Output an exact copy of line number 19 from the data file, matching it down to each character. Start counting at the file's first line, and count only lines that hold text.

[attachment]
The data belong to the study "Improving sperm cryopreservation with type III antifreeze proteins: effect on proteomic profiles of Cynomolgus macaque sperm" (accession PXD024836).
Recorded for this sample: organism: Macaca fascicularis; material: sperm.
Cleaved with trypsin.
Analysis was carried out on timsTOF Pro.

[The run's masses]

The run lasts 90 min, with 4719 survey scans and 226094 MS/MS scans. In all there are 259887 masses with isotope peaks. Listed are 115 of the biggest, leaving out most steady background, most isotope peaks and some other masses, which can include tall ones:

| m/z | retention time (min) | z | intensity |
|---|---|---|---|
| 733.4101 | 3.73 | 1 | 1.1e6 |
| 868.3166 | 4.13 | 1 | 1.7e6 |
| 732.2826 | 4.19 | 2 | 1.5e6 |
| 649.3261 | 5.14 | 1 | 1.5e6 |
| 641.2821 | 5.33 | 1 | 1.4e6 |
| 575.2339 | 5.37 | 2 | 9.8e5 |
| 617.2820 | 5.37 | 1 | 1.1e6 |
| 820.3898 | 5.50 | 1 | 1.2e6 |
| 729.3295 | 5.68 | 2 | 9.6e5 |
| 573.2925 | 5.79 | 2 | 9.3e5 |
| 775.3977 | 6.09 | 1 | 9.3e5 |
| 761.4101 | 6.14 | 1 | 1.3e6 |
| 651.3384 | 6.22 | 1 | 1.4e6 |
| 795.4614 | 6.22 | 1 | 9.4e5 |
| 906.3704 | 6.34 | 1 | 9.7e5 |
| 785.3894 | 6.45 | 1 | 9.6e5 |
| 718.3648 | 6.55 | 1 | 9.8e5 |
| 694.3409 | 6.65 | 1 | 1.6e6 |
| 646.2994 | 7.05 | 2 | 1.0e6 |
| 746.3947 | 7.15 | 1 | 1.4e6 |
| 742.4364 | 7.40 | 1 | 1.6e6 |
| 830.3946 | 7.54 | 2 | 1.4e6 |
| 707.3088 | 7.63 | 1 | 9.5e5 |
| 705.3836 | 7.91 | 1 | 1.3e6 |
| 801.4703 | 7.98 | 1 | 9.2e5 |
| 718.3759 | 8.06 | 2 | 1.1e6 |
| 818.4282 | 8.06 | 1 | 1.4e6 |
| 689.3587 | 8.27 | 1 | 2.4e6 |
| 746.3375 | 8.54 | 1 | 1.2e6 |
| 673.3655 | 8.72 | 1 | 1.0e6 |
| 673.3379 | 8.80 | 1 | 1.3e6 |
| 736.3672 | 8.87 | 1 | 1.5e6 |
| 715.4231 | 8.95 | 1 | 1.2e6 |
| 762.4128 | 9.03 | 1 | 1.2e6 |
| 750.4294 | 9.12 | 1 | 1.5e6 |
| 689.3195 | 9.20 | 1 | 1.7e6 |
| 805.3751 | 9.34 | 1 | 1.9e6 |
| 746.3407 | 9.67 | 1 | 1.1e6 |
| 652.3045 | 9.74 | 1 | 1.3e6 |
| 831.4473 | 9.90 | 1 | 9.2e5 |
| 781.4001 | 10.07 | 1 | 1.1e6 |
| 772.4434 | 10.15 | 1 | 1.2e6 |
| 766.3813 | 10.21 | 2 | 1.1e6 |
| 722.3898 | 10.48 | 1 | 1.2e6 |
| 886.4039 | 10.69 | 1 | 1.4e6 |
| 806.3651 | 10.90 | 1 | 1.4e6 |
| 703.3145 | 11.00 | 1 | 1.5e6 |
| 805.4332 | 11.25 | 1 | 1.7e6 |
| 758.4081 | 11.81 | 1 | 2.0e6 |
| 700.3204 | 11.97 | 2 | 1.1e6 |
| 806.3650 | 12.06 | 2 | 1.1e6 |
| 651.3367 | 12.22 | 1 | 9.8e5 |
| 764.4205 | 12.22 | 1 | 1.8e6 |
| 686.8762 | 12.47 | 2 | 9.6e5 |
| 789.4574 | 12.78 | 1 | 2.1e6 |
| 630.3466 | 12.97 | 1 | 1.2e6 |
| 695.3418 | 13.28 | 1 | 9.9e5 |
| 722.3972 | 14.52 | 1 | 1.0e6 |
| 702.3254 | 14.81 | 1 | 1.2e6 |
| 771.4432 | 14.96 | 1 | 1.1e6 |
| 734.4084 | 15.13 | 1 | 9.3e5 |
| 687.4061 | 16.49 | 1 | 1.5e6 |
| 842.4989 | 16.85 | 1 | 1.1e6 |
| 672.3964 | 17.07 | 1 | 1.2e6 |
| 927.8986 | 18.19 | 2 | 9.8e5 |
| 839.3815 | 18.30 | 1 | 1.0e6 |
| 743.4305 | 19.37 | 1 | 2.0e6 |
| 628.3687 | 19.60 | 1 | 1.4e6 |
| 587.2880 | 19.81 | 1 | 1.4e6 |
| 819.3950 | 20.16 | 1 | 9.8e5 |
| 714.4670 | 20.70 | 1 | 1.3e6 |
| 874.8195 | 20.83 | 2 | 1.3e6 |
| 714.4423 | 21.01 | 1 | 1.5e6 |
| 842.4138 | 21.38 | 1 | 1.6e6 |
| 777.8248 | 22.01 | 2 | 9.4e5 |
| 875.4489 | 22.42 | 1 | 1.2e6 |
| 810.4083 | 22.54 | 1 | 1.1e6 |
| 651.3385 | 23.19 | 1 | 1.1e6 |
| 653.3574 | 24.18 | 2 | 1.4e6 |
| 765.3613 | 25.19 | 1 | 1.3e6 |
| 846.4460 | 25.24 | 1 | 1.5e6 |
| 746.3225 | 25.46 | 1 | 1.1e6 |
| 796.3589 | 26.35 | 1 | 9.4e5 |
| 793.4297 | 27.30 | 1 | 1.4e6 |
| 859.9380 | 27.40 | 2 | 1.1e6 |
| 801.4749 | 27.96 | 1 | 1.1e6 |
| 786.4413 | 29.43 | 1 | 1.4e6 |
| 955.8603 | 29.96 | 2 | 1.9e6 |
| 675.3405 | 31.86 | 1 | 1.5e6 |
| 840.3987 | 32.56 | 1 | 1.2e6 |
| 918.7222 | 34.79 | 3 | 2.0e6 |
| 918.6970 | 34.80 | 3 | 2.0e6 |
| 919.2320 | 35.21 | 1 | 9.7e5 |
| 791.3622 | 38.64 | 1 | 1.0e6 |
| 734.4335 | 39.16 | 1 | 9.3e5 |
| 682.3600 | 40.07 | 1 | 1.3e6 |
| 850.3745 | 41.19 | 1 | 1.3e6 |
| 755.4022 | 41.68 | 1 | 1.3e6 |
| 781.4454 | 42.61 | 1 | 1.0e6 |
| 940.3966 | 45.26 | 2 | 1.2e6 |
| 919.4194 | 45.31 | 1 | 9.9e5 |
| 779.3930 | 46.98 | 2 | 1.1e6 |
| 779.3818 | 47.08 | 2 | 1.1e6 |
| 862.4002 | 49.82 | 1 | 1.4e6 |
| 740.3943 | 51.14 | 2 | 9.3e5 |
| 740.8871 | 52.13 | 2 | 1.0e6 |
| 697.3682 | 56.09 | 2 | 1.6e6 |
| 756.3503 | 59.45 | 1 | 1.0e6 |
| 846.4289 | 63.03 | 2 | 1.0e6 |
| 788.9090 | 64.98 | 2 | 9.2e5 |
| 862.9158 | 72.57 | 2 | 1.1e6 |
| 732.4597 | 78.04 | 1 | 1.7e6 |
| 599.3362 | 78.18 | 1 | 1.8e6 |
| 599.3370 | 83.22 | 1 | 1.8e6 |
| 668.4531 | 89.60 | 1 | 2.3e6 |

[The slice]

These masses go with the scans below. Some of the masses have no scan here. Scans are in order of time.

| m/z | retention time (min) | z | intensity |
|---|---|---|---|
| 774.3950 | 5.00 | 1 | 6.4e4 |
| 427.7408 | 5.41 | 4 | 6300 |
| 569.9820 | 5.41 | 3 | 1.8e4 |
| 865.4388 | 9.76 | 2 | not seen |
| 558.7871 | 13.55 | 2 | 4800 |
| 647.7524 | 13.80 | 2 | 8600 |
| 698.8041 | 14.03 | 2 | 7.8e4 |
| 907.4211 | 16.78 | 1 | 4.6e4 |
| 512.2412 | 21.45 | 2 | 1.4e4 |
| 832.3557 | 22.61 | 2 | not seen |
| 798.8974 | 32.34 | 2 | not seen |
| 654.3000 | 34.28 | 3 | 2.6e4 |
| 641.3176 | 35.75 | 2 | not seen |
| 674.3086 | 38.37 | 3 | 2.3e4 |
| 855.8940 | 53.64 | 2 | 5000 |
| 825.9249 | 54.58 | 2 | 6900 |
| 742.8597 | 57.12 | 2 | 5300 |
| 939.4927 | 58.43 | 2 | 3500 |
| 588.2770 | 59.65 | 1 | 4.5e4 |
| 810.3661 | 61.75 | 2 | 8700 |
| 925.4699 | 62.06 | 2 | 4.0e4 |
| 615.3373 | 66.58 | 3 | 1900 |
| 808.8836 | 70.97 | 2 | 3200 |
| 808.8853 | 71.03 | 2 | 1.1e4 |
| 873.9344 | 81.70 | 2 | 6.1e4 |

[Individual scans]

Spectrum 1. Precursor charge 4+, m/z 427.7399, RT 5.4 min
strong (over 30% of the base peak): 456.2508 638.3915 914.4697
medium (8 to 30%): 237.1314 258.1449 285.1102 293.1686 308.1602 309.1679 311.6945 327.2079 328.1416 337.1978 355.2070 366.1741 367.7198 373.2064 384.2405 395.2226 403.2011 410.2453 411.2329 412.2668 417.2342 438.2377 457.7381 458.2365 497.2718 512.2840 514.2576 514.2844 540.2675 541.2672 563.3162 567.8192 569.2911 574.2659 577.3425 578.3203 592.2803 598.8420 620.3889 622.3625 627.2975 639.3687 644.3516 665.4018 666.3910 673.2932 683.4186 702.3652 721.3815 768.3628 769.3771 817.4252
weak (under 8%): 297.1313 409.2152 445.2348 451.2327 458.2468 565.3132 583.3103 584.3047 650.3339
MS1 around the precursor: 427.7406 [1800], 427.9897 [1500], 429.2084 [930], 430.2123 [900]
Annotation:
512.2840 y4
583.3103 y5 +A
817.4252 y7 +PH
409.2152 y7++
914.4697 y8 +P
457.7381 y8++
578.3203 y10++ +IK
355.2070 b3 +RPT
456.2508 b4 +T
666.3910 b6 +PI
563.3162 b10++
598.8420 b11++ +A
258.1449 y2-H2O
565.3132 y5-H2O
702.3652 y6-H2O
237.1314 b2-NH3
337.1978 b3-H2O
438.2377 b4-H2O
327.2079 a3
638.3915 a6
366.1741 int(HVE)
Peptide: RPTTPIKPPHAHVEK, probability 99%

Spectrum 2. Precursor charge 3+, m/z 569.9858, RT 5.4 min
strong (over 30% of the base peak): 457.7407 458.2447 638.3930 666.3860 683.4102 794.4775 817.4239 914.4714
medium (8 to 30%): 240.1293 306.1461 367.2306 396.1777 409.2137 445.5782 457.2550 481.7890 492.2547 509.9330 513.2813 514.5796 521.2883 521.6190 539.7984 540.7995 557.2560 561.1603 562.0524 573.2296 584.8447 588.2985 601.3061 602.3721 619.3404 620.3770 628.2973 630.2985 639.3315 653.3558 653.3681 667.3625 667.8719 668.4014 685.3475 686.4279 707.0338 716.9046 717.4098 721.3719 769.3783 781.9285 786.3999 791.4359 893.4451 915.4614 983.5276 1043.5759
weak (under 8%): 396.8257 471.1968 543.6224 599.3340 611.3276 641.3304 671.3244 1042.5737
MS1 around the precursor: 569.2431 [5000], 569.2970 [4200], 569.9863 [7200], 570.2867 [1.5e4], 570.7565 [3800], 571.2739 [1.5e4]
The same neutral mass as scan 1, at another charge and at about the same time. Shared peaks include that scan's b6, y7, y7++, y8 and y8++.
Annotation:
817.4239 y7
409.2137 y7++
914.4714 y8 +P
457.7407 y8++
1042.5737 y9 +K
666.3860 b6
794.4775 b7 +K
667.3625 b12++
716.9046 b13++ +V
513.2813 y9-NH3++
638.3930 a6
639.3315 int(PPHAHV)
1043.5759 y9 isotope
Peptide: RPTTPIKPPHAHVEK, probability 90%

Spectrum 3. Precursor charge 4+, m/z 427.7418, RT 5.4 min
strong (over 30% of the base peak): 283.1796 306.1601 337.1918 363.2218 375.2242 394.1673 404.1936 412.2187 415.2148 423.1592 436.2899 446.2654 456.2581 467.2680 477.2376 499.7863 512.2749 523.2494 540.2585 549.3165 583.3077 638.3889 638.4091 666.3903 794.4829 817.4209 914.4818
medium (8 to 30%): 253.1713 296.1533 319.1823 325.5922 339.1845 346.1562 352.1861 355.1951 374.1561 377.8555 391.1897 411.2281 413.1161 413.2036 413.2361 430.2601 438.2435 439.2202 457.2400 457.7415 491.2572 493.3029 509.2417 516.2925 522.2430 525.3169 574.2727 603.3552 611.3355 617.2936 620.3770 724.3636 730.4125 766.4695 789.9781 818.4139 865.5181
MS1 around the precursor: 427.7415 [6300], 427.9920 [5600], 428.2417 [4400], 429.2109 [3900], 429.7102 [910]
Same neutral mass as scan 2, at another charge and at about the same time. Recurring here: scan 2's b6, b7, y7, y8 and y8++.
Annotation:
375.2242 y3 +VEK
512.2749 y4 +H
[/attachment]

| 775.3977 | 6.09 | 1 | 9.3e5 |